U.S District Judge Thomas L. Parker of Memphis, another Trump appointee, last month blocked the implementation of another law seeking to ban obscene drag shows from being performed in public or where children are present.

Here’s the release from the Justice Department:

WASHINGTON – The Justice Department today filed a complaint challenging Tennessee Senate Bill 1 (SB 1), a recently enacted law that denies necessary medical care to youth based solely on who they are. The complaint alleges that SB 1’s ban on providing certain medically necessary care to transgender minors violates the Fourteenth Amendment’s Equal Protection Clause. The department is also asking the court to issue an immediate order to prevent the law from going into effect on July 1, 2023.

SB 1 makes it unlawful to provide or offer to provide certain types of medical care for transgender minors with diagnosed gender dysphoria. SB 1’s blanket ban prohibits potential treatment options that have been recommended by major medical associations for consideration in limited circumstances in accordance with established and comprehensive guidelines and standards of care. By denying only transgender youth access to these forms of medically necessary care while allowing non-transgender minors access to the same or similar procedures, SB 1 discriminates against transgender youth. The department’s complaint alleges that SB 1 violates the Equal Protection Clause by discriminating on the basis of both sex and transgender status. Doctors, parents and anyone else who provides or offers to provide the prohibited care faces the possibility of civil suits for 30 years and other sanctions.

“No person should be denied access to necessary medical care just because of their transgender status,” said Assistant Attorney General Kristen Clarke of the Justice Department’s Civil Rights Division. “The right to consider your health and medically-approved treatment options with your family and doctors is a right that everyone should have, including transgender children, who are especially vulnerable to serious risks of depression, anxiety and suicide. The Civil Rights Division of the Justice Department will continue to aggressively challenge all forms of discrimination and unlawful barriers faced by the LGBTQI+ community.”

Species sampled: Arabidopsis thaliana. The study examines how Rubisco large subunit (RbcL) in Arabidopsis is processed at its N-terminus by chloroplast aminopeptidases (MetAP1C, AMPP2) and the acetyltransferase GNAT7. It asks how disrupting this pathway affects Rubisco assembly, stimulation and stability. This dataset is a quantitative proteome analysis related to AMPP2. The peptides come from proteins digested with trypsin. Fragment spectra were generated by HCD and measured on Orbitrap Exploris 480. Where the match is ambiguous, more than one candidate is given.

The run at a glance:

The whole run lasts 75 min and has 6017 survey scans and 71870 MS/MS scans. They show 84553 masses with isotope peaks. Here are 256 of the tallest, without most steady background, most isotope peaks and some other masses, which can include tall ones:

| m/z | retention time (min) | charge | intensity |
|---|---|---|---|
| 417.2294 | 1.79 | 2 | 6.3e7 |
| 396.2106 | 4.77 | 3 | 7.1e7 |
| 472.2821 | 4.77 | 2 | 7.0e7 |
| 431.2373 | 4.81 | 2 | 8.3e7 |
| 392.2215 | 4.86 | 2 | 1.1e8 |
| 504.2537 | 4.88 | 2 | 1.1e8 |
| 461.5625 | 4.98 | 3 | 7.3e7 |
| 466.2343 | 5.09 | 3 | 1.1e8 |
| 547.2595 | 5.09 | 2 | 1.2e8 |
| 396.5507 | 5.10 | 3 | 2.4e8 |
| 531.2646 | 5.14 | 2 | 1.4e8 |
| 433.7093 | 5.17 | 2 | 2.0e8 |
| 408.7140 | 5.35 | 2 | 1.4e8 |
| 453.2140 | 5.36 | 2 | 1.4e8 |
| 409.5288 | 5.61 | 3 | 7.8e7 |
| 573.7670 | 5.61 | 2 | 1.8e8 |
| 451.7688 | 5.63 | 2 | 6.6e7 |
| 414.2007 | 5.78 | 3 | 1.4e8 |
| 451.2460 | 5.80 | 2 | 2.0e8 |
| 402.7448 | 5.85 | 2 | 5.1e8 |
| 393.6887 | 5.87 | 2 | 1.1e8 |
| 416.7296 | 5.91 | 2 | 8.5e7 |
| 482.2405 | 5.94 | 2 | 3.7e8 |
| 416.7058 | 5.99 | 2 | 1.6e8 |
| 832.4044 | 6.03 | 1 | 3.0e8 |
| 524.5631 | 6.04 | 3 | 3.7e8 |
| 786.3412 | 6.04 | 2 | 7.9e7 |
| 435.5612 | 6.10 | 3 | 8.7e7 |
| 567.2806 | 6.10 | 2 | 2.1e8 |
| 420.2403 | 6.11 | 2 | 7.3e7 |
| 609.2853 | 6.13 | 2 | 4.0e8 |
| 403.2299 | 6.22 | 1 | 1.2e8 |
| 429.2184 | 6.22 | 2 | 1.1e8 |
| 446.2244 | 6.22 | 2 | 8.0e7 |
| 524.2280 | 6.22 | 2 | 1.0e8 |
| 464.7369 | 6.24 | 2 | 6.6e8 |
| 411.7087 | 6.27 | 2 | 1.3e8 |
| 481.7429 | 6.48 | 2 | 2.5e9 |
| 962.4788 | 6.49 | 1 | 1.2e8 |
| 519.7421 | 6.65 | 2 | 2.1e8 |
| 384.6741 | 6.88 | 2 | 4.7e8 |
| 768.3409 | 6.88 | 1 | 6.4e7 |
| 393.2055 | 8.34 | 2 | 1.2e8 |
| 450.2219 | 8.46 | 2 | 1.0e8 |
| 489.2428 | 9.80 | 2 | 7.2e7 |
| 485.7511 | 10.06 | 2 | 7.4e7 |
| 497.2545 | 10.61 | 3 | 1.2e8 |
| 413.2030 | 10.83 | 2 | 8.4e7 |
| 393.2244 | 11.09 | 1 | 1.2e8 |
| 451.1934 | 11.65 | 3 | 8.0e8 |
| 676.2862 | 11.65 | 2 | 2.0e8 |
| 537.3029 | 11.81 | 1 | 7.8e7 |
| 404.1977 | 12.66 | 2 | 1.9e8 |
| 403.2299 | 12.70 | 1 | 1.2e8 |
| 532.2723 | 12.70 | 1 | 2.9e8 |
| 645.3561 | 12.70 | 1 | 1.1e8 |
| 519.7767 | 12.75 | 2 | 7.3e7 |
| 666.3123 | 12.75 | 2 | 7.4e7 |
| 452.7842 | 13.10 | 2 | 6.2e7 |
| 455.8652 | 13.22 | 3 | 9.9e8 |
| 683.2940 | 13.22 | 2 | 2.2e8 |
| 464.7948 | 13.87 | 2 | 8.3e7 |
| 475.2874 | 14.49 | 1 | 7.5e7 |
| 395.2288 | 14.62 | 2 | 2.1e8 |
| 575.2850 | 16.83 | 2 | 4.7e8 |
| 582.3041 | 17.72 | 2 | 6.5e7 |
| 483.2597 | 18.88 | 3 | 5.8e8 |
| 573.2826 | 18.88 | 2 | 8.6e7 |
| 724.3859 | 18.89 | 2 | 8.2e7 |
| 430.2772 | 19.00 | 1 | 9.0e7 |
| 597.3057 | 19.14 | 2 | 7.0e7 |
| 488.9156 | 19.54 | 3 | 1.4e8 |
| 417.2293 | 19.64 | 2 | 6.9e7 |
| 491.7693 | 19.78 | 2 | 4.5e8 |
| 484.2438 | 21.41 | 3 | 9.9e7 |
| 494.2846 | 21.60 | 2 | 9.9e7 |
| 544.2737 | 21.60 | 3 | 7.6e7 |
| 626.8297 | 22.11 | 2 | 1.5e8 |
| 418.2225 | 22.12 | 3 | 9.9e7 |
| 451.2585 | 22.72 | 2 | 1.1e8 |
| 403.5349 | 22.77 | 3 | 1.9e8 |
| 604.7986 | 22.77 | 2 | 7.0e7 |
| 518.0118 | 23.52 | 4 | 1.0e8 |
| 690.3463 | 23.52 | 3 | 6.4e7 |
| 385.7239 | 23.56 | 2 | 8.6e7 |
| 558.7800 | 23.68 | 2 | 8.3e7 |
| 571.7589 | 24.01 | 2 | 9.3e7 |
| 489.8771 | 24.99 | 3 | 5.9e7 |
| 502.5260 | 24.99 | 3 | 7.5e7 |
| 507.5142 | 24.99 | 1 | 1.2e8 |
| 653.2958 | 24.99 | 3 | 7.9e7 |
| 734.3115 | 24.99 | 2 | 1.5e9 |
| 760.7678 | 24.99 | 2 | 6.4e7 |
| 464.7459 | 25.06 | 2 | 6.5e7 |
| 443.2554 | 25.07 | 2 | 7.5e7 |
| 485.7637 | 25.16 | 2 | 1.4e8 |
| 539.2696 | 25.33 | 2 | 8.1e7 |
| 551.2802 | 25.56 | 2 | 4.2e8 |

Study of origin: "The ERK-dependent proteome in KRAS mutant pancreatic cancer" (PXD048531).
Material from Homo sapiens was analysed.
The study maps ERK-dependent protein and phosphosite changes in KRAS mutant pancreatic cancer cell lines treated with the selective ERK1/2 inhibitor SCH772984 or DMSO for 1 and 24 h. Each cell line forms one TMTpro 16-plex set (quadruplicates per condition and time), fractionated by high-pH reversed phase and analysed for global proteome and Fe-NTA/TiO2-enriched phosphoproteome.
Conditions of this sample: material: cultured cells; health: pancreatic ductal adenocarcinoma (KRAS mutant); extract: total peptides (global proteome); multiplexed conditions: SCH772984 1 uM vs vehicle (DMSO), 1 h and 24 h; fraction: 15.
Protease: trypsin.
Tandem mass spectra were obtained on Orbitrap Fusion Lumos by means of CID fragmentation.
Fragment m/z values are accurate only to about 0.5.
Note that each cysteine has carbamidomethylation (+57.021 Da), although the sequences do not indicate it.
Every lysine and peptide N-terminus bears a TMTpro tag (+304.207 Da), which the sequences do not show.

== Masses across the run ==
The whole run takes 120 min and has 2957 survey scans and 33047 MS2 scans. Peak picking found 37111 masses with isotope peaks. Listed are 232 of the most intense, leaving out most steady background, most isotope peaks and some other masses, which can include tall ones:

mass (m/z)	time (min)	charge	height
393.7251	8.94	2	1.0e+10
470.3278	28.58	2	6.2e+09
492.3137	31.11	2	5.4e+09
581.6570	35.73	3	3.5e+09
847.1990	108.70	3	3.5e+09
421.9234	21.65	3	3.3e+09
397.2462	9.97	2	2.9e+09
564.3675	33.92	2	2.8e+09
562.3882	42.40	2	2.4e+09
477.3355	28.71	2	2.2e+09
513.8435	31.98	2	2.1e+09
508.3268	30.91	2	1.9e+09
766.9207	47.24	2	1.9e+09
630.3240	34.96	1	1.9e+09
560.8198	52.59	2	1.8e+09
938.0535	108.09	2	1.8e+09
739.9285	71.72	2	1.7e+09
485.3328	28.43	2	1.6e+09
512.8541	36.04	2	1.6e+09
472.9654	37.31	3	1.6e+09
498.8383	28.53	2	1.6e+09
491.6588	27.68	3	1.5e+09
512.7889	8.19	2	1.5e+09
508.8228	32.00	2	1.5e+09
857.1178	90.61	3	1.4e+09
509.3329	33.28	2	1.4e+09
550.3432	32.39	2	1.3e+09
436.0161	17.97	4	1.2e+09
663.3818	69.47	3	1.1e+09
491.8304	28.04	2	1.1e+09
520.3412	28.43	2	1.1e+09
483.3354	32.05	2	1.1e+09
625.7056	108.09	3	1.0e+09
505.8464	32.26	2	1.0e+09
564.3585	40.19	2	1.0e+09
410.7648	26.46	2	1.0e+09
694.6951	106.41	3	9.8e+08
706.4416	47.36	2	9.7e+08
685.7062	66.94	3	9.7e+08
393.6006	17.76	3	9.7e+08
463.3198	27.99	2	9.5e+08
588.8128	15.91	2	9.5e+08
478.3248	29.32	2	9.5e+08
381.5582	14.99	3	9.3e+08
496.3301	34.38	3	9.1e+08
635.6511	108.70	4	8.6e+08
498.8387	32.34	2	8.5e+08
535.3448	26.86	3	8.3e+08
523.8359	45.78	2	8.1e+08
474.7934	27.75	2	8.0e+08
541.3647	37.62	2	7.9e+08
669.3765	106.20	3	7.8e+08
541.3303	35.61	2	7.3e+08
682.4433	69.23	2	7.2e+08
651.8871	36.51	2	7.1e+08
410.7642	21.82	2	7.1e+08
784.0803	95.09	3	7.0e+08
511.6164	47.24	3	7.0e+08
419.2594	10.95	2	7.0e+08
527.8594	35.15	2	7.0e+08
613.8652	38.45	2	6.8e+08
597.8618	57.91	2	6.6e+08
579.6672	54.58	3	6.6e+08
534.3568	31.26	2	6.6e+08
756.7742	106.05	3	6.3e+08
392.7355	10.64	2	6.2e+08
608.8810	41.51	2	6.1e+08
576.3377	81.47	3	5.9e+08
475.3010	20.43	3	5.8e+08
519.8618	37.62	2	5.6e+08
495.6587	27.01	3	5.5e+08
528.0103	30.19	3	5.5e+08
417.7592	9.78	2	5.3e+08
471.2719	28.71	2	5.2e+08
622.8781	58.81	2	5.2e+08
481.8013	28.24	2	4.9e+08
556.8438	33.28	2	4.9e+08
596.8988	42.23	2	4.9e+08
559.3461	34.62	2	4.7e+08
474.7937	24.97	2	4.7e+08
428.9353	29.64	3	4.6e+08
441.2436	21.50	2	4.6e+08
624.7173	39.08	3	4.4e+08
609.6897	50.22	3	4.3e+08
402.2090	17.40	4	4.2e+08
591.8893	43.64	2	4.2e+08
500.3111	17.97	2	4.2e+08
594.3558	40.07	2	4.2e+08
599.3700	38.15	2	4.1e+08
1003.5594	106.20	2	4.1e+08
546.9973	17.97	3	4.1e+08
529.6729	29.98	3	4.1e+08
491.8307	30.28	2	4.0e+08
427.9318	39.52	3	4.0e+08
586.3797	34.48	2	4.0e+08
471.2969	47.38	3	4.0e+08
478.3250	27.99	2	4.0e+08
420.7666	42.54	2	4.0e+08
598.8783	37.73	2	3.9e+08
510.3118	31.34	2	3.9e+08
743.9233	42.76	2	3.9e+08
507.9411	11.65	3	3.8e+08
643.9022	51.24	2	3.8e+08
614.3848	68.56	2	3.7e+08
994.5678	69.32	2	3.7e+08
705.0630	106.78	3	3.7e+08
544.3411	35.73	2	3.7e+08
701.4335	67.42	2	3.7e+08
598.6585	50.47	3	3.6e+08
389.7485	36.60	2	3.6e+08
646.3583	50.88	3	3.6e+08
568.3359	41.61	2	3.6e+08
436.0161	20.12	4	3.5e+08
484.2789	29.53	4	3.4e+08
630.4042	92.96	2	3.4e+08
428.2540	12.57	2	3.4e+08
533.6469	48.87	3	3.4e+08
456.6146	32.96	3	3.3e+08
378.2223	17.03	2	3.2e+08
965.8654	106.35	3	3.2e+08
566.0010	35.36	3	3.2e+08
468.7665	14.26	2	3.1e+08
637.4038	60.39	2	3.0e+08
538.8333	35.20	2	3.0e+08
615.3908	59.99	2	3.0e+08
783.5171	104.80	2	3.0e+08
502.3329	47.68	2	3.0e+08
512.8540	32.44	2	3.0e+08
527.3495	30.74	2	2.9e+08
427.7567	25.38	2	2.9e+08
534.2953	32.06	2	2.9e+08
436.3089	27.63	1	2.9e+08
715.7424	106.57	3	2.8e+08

“SB1 violates the constitutional rights of some of Tennessee’s most vulnerable citizens,” said U.S. Attorney Henry Leventis for the Middle District of Tennessee. “Left unchallenged, it would prohibit transgender children from receiving health care that their medical providers and their parents have determined to be medically necessary. In doing so, the law seeks to substitute the judgment of trained medical professionals and parents with that of elected officials and codifies discrimination against children who already face far too many obstacles.”

Today’s filings are the latest action by the Justice Department to combat LGBTQI+ discrimination, including unlawful restrictions on medical care for transgender youth. On March 31, 2022, Assistant Attorney General Clarke issued a letter to all state attorneys general reminding them of federal constitutional and statutory provisions that protect transgender youth against discrimination. On April 29, 2022, the Justice Department intervened in a lawsuit challenging a law in Alabama (Senate Bill 184) that imposes a felony ban on medically necessary care for transgender minors. As a result of that litigation, the most significant provisions of Alabama’s Senate Bill 184 have been preliminarily halted from going into effect, and the United States continues to challenge its constitutionality.

Additional information about the Civil Rights Division’s work to uphold and protect the civil and constitutional rights of LGBTQI+ individuals is available on its website at www.justice.gov/crt/lgbtqi-working-group. Complaints about discriminatory practices may be reported to the Civil Rights Division through its internet reporting portal at civilrights.justice.gov.


Posts and Opinions about Tennessee politics, government, and legislative news.